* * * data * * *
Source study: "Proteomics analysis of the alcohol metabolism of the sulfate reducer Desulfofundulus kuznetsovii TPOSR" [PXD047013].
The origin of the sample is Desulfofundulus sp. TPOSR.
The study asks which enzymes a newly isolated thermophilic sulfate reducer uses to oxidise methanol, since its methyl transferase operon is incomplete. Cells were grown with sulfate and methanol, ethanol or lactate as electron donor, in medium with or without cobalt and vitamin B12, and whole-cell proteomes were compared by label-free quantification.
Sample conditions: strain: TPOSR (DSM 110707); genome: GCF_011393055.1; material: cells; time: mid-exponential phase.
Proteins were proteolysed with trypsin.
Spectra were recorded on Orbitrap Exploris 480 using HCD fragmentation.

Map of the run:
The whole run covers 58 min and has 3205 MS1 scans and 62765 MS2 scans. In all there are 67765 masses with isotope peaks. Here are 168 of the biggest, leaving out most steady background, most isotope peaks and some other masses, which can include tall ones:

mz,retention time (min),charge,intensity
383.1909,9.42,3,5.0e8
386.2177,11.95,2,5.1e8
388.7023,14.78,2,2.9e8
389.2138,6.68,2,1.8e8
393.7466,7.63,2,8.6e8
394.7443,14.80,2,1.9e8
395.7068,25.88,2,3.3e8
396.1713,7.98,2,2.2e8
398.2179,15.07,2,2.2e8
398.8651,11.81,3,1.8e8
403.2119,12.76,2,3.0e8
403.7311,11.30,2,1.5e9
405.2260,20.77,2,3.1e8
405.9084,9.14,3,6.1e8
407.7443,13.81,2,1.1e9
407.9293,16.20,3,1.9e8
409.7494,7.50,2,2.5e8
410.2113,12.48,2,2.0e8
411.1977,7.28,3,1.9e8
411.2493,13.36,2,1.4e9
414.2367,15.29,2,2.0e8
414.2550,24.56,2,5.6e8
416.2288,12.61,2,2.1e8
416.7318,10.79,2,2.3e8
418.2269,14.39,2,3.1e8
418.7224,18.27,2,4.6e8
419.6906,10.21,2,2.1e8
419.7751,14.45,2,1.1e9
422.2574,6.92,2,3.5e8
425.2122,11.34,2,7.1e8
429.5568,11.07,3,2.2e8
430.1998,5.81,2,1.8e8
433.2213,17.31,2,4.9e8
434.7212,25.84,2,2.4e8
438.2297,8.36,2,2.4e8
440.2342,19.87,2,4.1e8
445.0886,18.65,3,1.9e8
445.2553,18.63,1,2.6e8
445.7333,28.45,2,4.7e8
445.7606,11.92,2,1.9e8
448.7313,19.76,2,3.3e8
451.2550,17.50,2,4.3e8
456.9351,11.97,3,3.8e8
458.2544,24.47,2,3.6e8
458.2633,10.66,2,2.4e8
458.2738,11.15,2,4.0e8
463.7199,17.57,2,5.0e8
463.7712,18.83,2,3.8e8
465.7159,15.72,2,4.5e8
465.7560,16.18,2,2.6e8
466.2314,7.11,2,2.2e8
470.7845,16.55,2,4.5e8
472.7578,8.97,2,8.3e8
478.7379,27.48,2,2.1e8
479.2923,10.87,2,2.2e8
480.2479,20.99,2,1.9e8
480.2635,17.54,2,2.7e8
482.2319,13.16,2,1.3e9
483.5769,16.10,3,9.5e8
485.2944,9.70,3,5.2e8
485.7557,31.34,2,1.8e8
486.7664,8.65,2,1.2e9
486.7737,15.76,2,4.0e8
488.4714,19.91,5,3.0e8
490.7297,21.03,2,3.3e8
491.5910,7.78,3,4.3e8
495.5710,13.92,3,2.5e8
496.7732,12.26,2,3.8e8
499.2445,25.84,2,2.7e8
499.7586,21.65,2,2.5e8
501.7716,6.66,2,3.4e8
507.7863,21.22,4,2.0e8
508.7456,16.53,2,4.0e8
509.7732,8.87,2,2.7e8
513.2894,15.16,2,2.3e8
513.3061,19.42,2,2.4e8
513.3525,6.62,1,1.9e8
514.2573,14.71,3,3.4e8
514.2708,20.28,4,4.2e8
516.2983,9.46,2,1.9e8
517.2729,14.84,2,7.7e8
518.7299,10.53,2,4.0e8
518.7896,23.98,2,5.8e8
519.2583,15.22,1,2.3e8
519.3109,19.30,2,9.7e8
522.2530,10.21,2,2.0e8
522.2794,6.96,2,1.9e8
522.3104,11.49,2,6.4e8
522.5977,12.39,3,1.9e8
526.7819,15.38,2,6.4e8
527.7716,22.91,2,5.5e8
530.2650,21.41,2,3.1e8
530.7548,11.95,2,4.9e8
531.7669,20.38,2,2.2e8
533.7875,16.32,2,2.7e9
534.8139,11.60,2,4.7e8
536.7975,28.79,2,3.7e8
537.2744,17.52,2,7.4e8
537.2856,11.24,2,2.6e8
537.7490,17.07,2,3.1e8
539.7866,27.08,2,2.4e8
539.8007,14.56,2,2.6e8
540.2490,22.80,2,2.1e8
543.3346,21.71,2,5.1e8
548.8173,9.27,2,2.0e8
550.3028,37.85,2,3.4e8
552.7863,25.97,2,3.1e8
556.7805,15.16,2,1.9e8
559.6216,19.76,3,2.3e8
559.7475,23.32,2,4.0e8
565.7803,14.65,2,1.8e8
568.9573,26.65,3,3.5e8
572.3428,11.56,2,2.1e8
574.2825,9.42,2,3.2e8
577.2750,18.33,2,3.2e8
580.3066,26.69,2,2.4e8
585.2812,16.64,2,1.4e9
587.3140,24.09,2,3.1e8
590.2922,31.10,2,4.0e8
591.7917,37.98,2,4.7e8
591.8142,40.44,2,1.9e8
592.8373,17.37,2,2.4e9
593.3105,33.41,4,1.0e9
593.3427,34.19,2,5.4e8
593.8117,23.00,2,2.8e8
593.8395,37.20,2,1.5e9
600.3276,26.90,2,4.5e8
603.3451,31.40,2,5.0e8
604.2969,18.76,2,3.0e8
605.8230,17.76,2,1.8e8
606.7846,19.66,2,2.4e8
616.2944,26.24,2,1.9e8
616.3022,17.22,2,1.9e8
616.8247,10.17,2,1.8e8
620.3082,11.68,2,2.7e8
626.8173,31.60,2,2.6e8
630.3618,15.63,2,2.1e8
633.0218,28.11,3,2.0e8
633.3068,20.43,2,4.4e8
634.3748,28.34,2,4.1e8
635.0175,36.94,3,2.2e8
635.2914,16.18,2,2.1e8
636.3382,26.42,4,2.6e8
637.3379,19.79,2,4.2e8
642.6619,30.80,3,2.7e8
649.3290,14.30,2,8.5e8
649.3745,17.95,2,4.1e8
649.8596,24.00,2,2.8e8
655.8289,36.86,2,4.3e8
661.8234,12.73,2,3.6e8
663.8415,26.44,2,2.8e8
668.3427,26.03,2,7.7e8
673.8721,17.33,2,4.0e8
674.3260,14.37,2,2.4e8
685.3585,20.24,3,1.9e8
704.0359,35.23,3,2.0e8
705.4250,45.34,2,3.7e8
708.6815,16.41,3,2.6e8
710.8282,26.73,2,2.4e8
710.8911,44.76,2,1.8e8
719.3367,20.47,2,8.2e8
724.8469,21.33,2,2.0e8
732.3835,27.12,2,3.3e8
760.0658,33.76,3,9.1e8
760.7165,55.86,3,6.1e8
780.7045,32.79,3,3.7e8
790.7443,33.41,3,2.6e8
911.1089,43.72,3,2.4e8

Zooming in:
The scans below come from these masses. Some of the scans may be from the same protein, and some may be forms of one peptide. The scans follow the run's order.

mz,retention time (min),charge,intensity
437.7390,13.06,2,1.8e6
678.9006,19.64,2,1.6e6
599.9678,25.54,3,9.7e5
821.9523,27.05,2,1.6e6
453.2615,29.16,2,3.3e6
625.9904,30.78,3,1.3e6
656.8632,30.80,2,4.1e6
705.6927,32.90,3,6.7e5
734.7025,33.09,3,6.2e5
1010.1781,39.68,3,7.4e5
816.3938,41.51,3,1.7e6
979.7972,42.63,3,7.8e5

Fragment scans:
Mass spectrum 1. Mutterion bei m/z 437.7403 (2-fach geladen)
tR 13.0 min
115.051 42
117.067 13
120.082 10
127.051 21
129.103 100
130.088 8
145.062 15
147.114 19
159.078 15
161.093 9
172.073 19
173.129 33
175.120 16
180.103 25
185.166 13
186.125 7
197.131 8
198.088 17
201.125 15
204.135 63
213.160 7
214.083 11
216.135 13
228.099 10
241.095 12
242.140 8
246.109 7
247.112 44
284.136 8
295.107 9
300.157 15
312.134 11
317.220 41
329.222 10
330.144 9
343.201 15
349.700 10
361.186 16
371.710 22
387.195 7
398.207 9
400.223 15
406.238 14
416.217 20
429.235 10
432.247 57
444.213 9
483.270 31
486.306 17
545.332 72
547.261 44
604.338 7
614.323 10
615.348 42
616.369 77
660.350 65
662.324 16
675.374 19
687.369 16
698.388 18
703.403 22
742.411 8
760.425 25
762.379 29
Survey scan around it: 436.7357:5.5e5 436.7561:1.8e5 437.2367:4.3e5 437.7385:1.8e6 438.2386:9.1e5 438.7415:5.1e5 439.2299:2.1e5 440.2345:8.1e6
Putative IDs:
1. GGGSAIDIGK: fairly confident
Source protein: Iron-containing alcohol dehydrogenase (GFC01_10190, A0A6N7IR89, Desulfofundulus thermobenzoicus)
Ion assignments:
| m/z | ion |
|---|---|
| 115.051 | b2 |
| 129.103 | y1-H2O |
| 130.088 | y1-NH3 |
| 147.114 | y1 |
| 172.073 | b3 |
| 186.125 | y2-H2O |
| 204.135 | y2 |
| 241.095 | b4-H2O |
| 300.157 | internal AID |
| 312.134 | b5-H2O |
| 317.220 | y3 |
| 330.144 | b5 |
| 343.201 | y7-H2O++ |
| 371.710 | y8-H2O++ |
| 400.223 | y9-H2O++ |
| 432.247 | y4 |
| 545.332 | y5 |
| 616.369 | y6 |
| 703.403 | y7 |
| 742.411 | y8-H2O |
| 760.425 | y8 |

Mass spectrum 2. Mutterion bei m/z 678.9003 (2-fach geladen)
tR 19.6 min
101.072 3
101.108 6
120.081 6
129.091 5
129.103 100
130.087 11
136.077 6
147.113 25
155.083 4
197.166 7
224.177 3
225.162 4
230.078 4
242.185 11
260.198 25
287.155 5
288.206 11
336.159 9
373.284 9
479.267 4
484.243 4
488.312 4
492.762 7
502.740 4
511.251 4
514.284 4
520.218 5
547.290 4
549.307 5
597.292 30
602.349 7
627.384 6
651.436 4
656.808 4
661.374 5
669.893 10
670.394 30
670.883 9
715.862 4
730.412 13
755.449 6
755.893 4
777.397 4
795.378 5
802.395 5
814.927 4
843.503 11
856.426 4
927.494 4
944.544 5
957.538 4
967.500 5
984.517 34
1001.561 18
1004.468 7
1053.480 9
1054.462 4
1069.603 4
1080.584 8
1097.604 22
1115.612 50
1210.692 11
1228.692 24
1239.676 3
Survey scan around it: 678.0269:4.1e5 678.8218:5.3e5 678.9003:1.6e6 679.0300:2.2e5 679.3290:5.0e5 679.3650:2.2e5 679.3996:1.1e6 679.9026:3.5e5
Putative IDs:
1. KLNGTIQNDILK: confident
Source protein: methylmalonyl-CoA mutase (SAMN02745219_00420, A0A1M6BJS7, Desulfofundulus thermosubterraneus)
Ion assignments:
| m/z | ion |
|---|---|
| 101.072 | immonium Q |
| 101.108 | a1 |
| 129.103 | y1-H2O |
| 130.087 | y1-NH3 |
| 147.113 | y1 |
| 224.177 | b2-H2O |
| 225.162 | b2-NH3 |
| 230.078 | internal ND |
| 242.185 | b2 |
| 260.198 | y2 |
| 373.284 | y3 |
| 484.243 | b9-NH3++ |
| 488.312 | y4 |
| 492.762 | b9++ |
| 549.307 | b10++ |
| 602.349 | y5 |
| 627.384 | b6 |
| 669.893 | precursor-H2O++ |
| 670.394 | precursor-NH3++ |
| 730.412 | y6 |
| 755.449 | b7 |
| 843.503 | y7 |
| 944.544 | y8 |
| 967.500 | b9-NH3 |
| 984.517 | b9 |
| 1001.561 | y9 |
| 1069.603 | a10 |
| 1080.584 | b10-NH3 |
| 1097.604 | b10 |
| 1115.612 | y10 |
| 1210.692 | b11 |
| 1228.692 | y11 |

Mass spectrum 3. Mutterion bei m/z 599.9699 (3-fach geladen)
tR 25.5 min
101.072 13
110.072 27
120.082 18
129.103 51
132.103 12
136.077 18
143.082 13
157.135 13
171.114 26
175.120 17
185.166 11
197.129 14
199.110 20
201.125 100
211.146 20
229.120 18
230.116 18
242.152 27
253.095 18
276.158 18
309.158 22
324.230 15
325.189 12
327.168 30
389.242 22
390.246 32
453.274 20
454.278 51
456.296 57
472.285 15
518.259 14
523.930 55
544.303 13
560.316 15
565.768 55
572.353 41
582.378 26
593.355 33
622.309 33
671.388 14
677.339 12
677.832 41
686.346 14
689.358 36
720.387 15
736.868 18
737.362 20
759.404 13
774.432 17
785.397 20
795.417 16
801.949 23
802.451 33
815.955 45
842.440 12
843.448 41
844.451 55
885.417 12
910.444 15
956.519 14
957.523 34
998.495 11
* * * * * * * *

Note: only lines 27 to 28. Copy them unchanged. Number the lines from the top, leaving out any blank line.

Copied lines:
410.2113,12.48,2,2.0e8
411.1977,7.28,3,1.9e8